22. October 2017
The 5 most asked questions
What everyone wants to know
What are the most frequently asked questions about Technical Analysis? I’ll give you the top 5 that I get during my speeches and courses on technical analysis. I've found there are some typical questions from a broad audience that are worth while looking at. Why don't we just jump right into it:
Question no. 5: “Where can I see the future price movement?”
This question usually comes from a guy that has been listening to most of the presentation, covering tools such as moving averages and RSI etc. But there’s something he doesn’t like, and at some point the frustration is simply too much and his question goes like this: “You keep talking about forecasting, but where can I see the future price movement? What you are showing me is just history, back in time. I'm not interested in that. You talk about forecasting, so please show me the future price”.
I have had that question several times. I was very puzzled the first time I got this question. I'm not sure I actually understood it. But later I heard it repeated in various ways, so I think I now get it. I felt it was a strange question. And I felt a communication gap that wasn’t easy to fill - like an English speaking person trying to communicate with a Chinese speaking person about how to get to the train station by going straight until the city hall and then turn right and then...well, you get the point.
Why this question?
This question no. 5 comes when I talk about "forecasting" and how a break above the moving average (just to keep it numbingly simple) is the forecast of an uptrend that will continue for a while. So the problem is that the person cannot see the future price. I only show that prices are "right now breaking above the moving average", and that this is a forecast that prices will continue to increase. The underlying accusation is that I'm saying that "prices will increase", but where can they see it? Hmm, how do you respond to that?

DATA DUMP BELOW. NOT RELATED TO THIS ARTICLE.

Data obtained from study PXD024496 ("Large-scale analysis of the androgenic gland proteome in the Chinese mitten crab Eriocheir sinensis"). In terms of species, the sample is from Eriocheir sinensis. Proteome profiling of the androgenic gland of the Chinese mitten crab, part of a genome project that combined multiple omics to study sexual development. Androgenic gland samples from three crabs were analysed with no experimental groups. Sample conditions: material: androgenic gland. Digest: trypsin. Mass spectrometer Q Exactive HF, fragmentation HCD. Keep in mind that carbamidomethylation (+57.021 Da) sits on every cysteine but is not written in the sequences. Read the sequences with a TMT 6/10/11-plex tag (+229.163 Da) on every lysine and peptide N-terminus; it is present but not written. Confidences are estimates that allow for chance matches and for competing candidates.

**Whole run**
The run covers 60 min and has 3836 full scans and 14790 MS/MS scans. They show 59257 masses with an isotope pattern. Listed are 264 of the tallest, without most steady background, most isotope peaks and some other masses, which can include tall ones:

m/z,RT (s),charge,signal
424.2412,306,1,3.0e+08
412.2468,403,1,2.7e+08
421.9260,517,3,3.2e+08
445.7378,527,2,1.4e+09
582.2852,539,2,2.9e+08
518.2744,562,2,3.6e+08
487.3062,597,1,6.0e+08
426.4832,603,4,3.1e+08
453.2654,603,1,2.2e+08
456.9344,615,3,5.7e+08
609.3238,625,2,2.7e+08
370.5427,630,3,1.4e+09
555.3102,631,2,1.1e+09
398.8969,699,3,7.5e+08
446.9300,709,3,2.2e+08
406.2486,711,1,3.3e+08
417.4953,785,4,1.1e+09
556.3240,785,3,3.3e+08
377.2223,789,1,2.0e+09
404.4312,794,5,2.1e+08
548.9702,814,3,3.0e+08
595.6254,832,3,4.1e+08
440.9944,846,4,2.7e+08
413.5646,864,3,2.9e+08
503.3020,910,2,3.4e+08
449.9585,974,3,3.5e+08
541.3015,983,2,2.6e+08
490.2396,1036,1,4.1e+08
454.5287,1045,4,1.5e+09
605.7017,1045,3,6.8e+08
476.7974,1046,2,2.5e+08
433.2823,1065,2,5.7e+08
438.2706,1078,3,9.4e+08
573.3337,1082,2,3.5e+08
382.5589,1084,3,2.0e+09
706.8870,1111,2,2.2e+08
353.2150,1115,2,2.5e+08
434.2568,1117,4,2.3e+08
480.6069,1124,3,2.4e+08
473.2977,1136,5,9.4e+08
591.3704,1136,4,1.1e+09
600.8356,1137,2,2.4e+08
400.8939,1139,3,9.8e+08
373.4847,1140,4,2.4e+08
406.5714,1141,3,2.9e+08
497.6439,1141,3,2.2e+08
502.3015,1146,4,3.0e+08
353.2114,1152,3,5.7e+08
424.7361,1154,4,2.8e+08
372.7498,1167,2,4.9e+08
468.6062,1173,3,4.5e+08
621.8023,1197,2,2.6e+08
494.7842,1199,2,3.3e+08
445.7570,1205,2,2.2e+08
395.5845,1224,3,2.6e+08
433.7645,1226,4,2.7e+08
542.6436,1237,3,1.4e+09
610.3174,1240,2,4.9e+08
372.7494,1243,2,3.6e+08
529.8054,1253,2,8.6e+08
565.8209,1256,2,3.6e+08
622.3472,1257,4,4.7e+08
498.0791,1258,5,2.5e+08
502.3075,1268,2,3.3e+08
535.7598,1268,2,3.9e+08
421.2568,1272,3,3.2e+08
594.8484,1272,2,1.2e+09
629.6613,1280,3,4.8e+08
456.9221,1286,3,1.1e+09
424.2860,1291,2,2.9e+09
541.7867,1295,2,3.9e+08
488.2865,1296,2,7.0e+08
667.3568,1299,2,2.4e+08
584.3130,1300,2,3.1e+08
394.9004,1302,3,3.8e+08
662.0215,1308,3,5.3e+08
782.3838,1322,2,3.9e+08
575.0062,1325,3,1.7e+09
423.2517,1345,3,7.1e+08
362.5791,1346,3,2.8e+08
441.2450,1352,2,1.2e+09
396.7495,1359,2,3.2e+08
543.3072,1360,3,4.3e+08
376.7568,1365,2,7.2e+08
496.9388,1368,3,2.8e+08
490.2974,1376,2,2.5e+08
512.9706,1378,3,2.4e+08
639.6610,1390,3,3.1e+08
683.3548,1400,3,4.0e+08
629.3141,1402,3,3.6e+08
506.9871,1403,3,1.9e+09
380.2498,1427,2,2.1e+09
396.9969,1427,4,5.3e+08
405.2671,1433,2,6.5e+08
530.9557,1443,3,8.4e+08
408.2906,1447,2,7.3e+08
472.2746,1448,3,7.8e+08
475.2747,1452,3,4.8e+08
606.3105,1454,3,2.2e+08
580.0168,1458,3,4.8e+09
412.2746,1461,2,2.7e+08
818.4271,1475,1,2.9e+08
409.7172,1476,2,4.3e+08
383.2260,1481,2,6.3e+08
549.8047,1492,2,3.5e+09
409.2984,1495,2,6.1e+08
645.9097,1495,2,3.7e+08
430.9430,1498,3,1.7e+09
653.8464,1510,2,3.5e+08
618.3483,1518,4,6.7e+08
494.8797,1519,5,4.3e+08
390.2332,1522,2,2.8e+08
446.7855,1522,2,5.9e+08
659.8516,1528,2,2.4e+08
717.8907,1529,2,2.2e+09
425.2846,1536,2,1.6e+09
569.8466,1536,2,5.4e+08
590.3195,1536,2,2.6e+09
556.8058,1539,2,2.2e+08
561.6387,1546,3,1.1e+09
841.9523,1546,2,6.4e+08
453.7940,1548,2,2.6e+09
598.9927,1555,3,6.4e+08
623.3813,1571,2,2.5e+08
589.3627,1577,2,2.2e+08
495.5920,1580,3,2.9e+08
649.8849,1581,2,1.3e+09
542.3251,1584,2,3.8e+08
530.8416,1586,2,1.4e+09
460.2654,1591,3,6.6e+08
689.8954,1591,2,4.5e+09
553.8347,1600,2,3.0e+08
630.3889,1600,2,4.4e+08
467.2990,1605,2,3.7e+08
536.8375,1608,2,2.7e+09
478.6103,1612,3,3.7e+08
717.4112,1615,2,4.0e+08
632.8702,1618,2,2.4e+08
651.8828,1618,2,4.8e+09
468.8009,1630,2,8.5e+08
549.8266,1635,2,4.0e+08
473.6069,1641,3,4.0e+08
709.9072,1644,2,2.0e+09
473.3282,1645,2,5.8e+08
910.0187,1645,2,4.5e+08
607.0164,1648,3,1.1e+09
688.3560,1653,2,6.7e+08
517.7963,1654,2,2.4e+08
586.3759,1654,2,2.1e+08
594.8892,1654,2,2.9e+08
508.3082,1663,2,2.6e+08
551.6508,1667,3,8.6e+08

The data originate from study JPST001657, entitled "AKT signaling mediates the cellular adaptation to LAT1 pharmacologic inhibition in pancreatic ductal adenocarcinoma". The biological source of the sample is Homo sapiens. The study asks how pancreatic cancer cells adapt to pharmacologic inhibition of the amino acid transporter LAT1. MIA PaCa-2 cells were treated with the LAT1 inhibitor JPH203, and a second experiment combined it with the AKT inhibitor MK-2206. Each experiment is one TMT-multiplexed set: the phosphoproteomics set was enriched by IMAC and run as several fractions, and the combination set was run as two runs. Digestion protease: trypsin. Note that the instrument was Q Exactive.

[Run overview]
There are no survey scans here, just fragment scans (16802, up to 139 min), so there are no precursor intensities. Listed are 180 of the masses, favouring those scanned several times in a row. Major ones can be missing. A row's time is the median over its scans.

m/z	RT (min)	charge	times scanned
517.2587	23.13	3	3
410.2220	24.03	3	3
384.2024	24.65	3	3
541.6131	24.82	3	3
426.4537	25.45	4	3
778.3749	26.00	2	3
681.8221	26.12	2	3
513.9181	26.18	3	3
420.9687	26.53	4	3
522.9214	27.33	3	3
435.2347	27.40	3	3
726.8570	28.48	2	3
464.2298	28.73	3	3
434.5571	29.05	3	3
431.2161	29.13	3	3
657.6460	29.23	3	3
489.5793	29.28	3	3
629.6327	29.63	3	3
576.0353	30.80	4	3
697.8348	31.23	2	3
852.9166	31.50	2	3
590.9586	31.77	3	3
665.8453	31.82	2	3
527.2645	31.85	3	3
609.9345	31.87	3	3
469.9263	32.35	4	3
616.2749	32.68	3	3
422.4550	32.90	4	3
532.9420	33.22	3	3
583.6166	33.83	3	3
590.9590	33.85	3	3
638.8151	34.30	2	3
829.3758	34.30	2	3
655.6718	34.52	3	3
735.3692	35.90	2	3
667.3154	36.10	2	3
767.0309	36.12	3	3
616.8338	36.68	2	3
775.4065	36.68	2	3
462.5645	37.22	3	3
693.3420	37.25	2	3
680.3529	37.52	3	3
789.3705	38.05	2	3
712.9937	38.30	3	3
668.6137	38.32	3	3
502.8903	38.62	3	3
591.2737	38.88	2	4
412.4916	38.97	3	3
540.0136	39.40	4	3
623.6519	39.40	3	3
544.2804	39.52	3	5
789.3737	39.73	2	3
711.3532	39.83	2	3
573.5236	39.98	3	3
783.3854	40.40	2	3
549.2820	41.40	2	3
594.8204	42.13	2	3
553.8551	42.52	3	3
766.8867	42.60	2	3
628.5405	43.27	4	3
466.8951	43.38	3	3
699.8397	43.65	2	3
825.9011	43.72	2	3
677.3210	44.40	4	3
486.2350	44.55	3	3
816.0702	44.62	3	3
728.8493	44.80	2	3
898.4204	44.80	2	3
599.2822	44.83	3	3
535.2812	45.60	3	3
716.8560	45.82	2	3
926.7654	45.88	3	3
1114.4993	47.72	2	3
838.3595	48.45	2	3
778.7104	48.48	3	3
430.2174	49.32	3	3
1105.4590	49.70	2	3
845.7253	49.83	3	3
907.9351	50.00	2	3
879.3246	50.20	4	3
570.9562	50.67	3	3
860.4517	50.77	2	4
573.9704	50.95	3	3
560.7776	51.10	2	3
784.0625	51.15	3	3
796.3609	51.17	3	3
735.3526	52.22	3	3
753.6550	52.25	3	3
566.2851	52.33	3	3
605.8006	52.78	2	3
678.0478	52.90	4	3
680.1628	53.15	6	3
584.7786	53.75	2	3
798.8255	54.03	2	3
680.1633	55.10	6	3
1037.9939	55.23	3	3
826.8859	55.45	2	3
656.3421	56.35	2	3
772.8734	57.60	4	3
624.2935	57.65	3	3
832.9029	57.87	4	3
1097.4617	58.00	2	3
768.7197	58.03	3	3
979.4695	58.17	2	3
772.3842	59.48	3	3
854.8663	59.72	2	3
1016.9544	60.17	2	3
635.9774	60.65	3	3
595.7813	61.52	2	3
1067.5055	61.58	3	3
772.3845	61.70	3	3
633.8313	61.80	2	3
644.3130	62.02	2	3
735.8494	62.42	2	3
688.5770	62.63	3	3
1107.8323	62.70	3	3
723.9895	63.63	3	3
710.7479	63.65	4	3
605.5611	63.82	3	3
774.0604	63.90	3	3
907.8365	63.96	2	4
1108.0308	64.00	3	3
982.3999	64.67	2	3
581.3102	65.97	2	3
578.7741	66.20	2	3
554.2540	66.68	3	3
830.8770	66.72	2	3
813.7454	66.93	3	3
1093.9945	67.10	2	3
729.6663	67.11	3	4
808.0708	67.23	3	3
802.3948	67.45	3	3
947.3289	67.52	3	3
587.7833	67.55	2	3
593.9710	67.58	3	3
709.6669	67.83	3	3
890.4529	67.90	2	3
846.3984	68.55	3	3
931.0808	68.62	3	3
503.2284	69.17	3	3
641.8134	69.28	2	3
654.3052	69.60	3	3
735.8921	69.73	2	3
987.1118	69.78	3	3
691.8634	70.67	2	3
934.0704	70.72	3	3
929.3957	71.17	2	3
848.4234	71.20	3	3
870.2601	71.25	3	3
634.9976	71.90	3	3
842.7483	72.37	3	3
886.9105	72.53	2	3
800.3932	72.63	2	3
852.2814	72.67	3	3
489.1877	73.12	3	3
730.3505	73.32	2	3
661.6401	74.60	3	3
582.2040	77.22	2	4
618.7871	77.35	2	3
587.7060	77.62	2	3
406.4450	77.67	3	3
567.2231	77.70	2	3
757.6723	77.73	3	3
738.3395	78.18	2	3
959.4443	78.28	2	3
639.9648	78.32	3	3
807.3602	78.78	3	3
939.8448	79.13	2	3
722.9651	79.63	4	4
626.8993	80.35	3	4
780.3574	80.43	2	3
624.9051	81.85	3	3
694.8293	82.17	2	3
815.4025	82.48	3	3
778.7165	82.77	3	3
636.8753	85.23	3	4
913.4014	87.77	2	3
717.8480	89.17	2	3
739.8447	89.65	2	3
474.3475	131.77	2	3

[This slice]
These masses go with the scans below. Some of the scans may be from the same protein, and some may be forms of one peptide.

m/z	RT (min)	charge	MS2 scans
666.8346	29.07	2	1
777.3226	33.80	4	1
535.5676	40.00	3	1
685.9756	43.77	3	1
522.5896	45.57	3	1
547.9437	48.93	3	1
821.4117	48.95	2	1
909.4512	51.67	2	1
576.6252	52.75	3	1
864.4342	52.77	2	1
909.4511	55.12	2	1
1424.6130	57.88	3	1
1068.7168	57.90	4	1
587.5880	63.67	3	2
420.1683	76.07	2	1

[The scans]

The whole problem was understandable if I just showed them one single example. In that case they naturally wouldn’t understand the significance of a break above the moving average. But I'm showing them example after example of breaks of the moving average (breaks above, breaks below, breaks that are followed with a strong price increase, with a weak increase and - finally - also false breaks that doesn't lead to an increase). So by this time I have shown so many examples, that I expect people to have at least a broad notion of what to expect. But some people just can't picture it in their mind.
What do I do?
What to do with such a question? Let's start with what I don't do any more. I don't say "Well, of course, I can't show you the future price, because it isn't here yet. It belongs to the future, so I can't show you the REAL future price. I can only tell you what I THINK will happen". I think this sounds reasonable, but when I say this, the man with the question turns purple in the face and mentally tune out. Not a good way to go about it.
So what do I do? It’s quite simple. On the graph I make a dotted line into the future toward where I think prices will go. Oddly enough it works. It shouldn’t, but it does. See an example in the graph on the right. Some people simply can't picture the future trend. It is simply not in their nature, and they have not worked in this field, so how can we expect them to. For these people I show a dotted line into the future of what I expect to happen. And in all cases - so far at least - they are perfectly willing to accept a dotted line out to Target 1 and a dotted line to the next Target 2. They don't object to this, oddly enough, but are perfectly fine with it. They just need to see something tangible. Not picturing it for themselves.
I probably “should have” described possible outcomes and how we cannot say anything with certainty, because the name of the game is probability. But I would have lost them for good, way before I finish that. So with the dotted lines I’ve found a simple and tangible answer up front, crude and limited as it is. But it works. After showing the graph with the dotted line into the future it is much easier - later - to explain that the dotted line to Target 1 is not a fixed price, but rather a price range (from for example 1200-1600) and with a timing range (roughly aiming for a peak in Q3, for example). And a price range is also acceptable in the way that probability and uncertainty isn’t. In the end we are all wired a bit differently in the brain (slight variations on the same mainframe computer) and we just need to present stuff in a way that is more smooth and digestible. Your own wiring, for example, may need a slightly different angle, who knows?
Oh, and your question right now is "What are the other questions in the top 5??” The question I get the most are:
1. How accurate are your forecasts?
2. Should I buy now?
3. What if Technical and Fundamental analysis disagree?
4. What effect will XYZ (Brexit, the US election, any kind of upcoming hot topic) have on the market?
I’ll write the answers to these questions next time. Questions that we get time and time again are important. It shows how people think and what we can do to present it better. What is your deepest question?